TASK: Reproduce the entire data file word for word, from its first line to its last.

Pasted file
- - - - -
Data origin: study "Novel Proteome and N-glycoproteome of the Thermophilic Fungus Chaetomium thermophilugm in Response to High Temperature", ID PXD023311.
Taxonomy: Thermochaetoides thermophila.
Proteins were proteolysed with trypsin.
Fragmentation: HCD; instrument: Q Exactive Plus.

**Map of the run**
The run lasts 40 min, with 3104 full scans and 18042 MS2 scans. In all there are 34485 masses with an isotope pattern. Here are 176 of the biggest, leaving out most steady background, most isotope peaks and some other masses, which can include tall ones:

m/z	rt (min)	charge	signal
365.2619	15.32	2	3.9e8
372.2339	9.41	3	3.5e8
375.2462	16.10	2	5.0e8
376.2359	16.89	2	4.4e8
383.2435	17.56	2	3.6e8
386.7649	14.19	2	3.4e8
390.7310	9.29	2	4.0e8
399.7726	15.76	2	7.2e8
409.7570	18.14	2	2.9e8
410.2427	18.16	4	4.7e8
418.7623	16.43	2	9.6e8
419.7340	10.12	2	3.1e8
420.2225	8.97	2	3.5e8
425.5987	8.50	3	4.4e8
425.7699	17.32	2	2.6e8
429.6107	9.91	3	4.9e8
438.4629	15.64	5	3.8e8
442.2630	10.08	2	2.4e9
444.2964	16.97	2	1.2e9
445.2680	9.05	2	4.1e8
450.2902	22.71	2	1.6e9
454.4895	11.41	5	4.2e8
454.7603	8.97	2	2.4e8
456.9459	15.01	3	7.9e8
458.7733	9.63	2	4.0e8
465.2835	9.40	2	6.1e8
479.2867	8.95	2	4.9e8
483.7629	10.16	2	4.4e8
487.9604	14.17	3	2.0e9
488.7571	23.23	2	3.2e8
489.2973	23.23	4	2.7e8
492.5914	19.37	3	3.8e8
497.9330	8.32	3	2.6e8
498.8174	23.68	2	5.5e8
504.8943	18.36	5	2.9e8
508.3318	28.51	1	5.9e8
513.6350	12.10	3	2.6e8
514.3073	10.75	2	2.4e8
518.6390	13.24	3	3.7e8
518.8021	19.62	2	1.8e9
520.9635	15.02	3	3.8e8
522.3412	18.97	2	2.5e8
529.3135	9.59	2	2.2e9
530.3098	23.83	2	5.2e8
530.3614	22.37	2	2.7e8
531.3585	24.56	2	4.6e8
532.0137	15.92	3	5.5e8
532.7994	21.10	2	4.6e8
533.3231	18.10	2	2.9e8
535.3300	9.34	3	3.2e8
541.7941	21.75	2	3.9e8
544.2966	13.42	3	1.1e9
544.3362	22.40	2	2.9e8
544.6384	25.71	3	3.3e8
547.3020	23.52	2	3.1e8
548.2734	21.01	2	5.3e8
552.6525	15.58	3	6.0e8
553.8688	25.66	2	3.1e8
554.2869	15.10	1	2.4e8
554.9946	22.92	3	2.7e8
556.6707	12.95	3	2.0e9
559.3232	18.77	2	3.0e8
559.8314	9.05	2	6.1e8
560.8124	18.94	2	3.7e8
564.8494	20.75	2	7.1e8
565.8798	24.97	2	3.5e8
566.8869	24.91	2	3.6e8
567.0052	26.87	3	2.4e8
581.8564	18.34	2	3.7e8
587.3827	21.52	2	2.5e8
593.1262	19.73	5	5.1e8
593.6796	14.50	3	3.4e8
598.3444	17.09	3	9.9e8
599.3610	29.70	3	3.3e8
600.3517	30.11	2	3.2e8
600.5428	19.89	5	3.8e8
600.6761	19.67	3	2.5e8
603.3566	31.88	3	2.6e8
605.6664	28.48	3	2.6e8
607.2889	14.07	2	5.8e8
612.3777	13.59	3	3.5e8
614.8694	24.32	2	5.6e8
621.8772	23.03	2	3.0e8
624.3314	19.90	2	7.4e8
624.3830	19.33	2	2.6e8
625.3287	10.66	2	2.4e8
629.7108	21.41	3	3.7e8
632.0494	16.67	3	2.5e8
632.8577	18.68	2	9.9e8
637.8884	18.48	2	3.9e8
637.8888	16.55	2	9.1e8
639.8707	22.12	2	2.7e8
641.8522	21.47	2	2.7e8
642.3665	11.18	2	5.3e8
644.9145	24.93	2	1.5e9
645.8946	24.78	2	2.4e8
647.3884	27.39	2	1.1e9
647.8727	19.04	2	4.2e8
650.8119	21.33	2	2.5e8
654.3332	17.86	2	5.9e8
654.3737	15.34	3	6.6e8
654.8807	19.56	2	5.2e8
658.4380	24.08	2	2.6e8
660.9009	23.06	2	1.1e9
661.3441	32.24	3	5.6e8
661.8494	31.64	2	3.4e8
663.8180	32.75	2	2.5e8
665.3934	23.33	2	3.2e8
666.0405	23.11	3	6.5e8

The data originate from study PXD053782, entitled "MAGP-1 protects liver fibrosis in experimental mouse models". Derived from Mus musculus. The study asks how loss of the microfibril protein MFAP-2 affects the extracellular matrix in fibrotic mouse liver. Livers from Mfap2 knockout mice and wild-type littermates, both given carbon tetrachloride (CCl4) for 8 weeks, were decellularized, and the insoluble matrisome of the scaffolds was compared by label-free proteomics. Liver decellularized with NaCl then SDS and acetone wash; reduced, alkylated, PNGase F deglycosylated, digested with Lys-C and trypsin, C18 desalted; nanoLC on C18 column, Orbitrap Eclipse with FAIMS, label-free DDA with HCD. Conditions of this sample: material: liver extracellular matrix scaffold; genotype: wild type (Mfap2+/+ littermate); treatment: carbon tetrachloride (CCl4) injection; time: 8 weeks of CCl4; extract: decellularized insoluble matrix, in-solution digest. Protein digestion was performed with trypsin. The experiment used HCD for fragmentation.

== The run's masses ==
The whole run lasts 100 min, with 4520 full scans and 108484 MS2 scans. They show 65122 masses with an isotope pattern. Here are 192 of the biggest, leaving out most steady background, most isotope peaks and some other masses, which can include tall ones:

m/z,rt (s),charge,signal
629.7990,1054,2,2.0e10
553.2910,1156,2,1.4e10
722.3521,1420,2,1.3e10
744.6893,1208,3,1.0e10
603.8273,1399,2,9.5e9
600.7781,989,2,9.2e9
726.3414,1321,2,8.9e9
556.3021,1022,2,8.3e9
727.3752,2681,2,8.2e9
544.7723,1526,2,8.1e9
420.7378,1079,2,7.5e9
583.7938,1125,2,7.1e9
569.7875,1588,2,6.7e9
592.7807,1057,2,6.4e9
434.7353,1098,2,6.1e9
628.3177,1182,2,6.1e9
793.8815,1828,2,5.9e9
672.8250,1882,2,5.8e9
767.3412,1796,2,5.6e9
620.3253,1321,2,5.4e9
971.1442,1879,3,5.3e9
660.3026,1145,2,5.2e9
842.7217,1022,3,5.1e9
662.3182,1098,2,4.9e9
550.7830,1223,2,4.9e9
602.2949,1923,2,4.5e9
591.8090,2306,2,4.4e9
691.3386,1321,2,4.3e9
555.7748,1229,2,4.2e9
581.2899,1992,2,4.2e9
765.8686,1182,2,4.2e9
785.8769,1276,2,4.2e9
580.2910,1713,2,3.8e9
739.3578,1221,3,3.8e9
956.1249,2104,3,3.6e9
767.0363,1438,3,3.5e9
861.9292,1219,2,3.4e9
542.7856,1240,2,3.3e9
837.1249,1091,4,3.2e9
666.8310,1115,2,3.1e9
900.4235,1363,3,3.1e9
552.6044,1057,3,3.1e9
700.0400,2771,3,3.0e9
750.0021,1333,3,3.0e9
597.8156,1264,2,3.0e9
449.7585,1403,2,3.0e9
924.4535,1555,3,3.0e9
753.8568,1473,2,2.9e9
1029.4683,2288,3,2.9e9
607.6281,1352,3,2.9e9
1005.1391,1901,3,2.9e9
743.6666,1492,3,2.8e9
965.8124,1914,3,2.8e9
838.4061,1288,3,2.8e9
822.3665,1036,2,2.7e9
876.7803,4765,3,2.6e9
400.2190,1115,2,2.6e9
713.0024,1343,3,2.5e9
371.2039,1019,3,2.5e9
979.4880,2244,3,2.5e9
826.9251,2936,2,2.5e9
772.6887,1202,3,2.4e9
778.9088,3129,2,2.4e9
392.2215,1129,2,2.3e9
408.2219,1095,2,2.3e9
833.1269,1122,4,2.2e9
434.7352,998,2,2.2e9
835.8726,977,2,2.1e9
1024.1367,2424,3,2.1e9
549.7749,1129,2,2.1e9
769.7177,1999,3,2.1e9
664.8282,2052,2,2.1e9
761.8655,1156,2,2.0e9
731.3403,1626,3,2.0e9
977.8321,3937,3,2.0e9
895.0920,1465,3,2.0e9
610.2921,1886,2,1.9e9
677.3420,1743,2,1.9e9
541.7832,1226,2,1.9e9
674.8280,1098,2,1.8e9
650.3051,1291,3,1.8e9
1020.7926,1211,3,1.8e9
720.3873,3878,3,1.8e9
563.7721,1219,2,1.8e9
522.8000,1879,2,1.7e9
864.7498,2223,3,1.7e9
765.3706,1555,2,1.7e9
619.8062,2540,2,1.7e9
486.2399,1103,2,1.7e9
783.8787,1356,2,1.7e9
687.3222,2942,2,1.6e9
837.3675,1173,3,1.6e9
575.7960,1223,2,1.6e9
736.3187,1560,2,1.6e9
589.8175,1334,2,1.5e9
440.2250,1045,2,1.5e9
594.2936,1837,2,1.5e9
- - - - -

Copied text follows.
Data origin: study "Novel Proteome and N-glycoproteome of the Thermophilic Fungus Chaetomium thermophilugm in Response to High Temperature", ID PXD023311.
Taxonomy: Thermochaetoides thermophila.
Proteins were proteolysed with trypsin.
Fragmentation: HCD; instrument: Q Exactive Plus.

**Map of the run**
The run lasts 40 min, with 3104 full scans and 18042 MS2 scans. In all there are 34485 masses with an isotope pattern. Here are 176 of the biggest, leaving out most steady background, most isotope peaks and some other masses, which can include tall ones:

m/z	rt (min)	charge	signal
365.2619	15.32	2	3.9e8
372.2339	9.41	3	3.5e8
375.2462	16.10	2	5.0e8
376.2359	16.89	2	4.4e8
383.2435	17.56	2	3.6e8
386.7649	14.19	2	3.4e8
390.7310	9.29	2	4.0e8
399.7726	15.76	2	7.2e8
409.7570	18.14	2	2.9e8
410.2427	18.16	4	4.7e8
418.7623	16.43	2	9.6e8
419.7340	10.12	2	3.1e8
420.2225	8.97	2	3.5e8
425.5987	8.50	3	4.4e8
425.7699	17.32	2	2.6e8
429.6107	9.91	3	4.9e8
438.4629	15.64	5	3.8e8
442.2630	10.08	2	2.4e9
444.2964	16.97	2	1.2e9
445.2680	9.05	2	4.1e8
450.2902	22.71	2	1.6e9
454.4895	11.41	5	4.2e8
454.7603	8.97	2	2.4e8
456.9459	15.01	3	7.9e8
458.7733	9.63	2	4.0e8
465.2835	9.40	2	6.1e8
479.2867	8.95	2	4.9e8
483.7629	10.16	2	4.4e8
487.9604	14.17	3	2.0e9
488.7571	23.23	2	3.2e8
489.2973	23.23	4	2.7e8
492.5914	19.37	3	3.8e8
497.9330	8.32	3	2.6e8
498.8174	23.68	2	5.5e8
504.8943	18.36	5	2.9e8
508.3318	28.51	1	5.9e8
513.6350	12.10	3	2.6e8
514.3073	10.75	2	2.4e8
518.6390	13.24	3	3.7e8
518.8021	19.62	2	1.8e9
520.9635	15.02	3	3.8e8
522.3412	18.97	2	2.5e8
529.3135	9.59	2	2.2e9
530.3098	23.83	2	5.2e8
530.3614	22.37	2	2.7e8
531.3585	24.56	2	4.6e8
532.0137	15.92	3	5.5e8
532.7994	21.10	2	4.6e8
533.3231	18.10	2	2.9e8
535.3300	9.34	3	3.2e8
541.7941	21.75	2	3.9e8
544.2966	13.42	3	1.1e9
544.3362	22.40	2	2.9e8
544.6384	25.71	3	3.3e8
547.3020	23.52	2	3.1e8
548.2734	21.01	2	5.3e8
552.6525	15.58	3	6.0e8
553.8688	25.66	2	3.1e8
554.2869	15.10	1	2.4e8
554.9946	22.92	3	2.7e8
556.6707	12.95	3	2.0e9
559.3232	18.77	2	3.0e8
559.8314	9.05	2	6.1e8
560.8124	18.94	2	3.7e8
564.8494	20.75	2	7.1e8
565.8798	24.97	2	3.5e8
566.8869	24.91	2	3.6e8
567.0052	26.87	3	2.4e8
581.8564	18.34	2	3.7e8
587.3827	21.52	2	2.5e8
593.1262	19.73	5	5.1e8
593.6796	14.50	3	3.4e8
598.3444	17.09	3	9.9e8
599.3610	29.70	3	3.3e8
600.3517	30.11	2	3.2e8
600.5428	19.89	5	3.8e8
600.6761	19.67	3	2.5e8
603.3566	31.88	3	2.6e8
605.6664	28.48	3	2.6e8
607.2889	14.07	2	5.8e8
612.3777	13.59	3	3.5e8
614.8694	24.32	2	5.6e8
621.8772	23.03	2	3.0e8
624.3314	19.90	2	7.4e8
624.3830	19.33	2	2.6e8
625.3287	10.66	2	2.4e8
629.7108	21.41	3	3.7e8
632.0494	16.67	3	2.5e8
632.8577	18.68	2	9.9e8
637.8884	18.48	2	3.9e8
637.8888	16.55	2	9.1e8
639.8707	22.12	2	2.7e8
641.8522	21.47	2	2.7e8
642.3665	11.18	2	5.3e8
644.9145	24.93	2	1.5e9
645.8946	24.78	2	2.4e8
647.3884	27.39	2	1.1e9
647.8727	19.04	2	4.2e8
650.8119	21.33	2	2.5e8
654.3332	17.86	2	5.9e8
654.3737	15.34	3	6.6e8
654.8807	19.56	2	5.2e8
658.4380	24.08	2	2.6e8
660.9009	23.06	2	1.1e9
661.3441	32.24	3	5.6e8
661.8494	31.64	2	3.4e8
663.8180	32.75	2	2.5e8
665.3934	23.33	2	3.2e8
666.0405	23.11	3	6.5e8

The data originate from study PXD053782, entitled "MAGP-1 protects liver fibrosis in experimental mouse models". Derived from Mus musculus. The study asks how loss of the microfibril protein MFAP-2 affects the extracellular matrix in fibrotic mouse liver. Livers from Mfap2 knockout mice and wild-type littermates, both given carbon tetrachloride (CCl4) for 8 weeks, were decellularized, and the insoluble matrisome of the scaffolds was compared by label-free proteomics. Liver decellularized with NaCl then SDS and acetone wash; reduced, alkylated, PNGase F deglycosylated, digested with Lys-C and trypsin, C18 desalted; nanoLC on C18 column, Orbitrap Eclipse with FAIMS, label-free DDA with HCD. Conditions of this sample: material: liver extracellular matrix scaffold; genotype: wild type (Mfap2+/+ littermate); treatment: carbon tetrachloride (CCl4) injection; time: 8 weeks of CCl4; extract: decellularized insoluble matrix, in-solution digest. Protein digestion was performed with trypsin. The experiment used HCD for fragmentation.

== The run's masses ==
The whole run lasts 100 min, with 4520 full scans and 108484 MS2 scans. They show 65122 masses with an isotope pattern. Here are 192 of the biggest, leaving out most steady background, most isotope peaks and some other masses, which can include tall ones:

m/z,rt (s),charge,signal
629.7990,1054,2,2.0e10
553.2910,1156,2,1.4e10
722.3521,1420,2,1.3e10
744.6893,1208,3,1.0e10
603.8273,1399,2,9.5e9
600.7781,989,2,9.2e9
726.3414,1321,2,8.9e9
556.3021,1022,2,8.3e9
727.3752,2681,2,8.2e9
544.7723,1526,2,8.1e9
420.7378,1079,2,7.5e9
583.7938,1125,2,7.1e9
569.7875,1588,2,6.7e9
592.7807,1057,2,6.4e9
434.7353,1098,2,6.1e9
628.3177,1182,2,6.1e9
793.8815,1828,2,5.9e9
672.8250,1882,2,5.8e9
767.3412,1796,2,5.6e9
620.3253,1321,2,5.4e9
971.1442,1879,3,5.3e9
660.3026,1145,2,5.2e9
842.7217,1022,3,5.1e9
662.3182,1098,2,4.9e9
550.7830,1223,2,4.9e9
602.2949,1923,2,4.5e9
591.8090,2306,2,4.4e9
691.3386,1321,2,4.3e9
555.7748,1229,2,4.2e9
581.2899,1992,2,4.2e9
765.8686,1182,2,4.2e9
785.8769,1276,2,4.2e9
580.2910,1713,2,3.8e9
739.3578,1221,3,3.8e9
956.1249,2104,3,3.6e9
767.0363,1438,3,3.5e9
861.9292,1219,2,3.4e9
542.7856,1240,2,3.3e9
837.1249,1091,4,3.2e9
666.8310,1115,2,3.1e9
900.4235,1363,3,3.1e9
552.6044,1057,3,3.1e9
700.0400,2771,3,3.0e9
750.0021,1333,3,3.0e9
597.8156,1264,2,3.0e9
449.7585,1403,2,3.0e9
924.4535,1555,3,3.0e9
753.8568,1473,2,2.9e9
1029.4683,2288,3,2.9e9
607.6281,1352,3,2.9e9
1005.1391,1901,3,2.9e9
743.6666,1492,3,2.8e9
965.8124,1914,3,2.8e9
838.4061,1288,3,2.8e9
822.3665,1036,2,2.7e9
876.7803,4765,3,2.6e9
400.2190,1115,2,2.6e9
713.0024,1343,3,2.5e9
371.2039,1019,3,2.5e9
979.4880,2244,3,2.5e9
826.9251,2936,2,2.5e9
772.6887,1202,3,2.4e9
778.9088,3129,2,2.4e9
392.2215,1129,2,2.3e9
408.2219,1095,2,2.3e9
833.1269,1122,4,2.2e9
434.7352,998,2,2.2e9
835.8726,977,2,2.1e9
1024.1367,2424,3,2.1e9
549.7749,1129,2,2.1e9
769.7177,1999,3,2.1e9
664.8282,2052,2,2.1e9
761.8655,1156,2,2.0e9
731.3403,1626,3,2.0e9
977.8321,3937,3,2.0e9
895.0920,1465,3,2.0e9
610.2921,1886,2,1.9e9
677.3420,1743,2,1.9e9
541.7832,1226,2,1.9e9
674.8280,1098,2,1.8e9
650.3051,1291,3,1.8e9
1020.7926,1211,3,1.8e9
720.3873,3878,3,1.8e9
563.7721,1219,2,1.8e9
522.8000,1879,2,1.7e9
864.7498,2223,3,1.7e9
765.3706,1555,2,1.7e9
619.8062,2540,2,1.7e9
486.2399,1103,2,1.7e9
783.8787,1356,2,1.7e9
687.3222,2942,2,1.6e9
837.3675,1173,3,1.6e9
575.7960,1223,2,1.6e9
736.3187,1560,2,1.6e9
589.8175,1334,2,1.5e9
440.2250,1045,2,1.5e9
594.2936,1837,2,1.5e9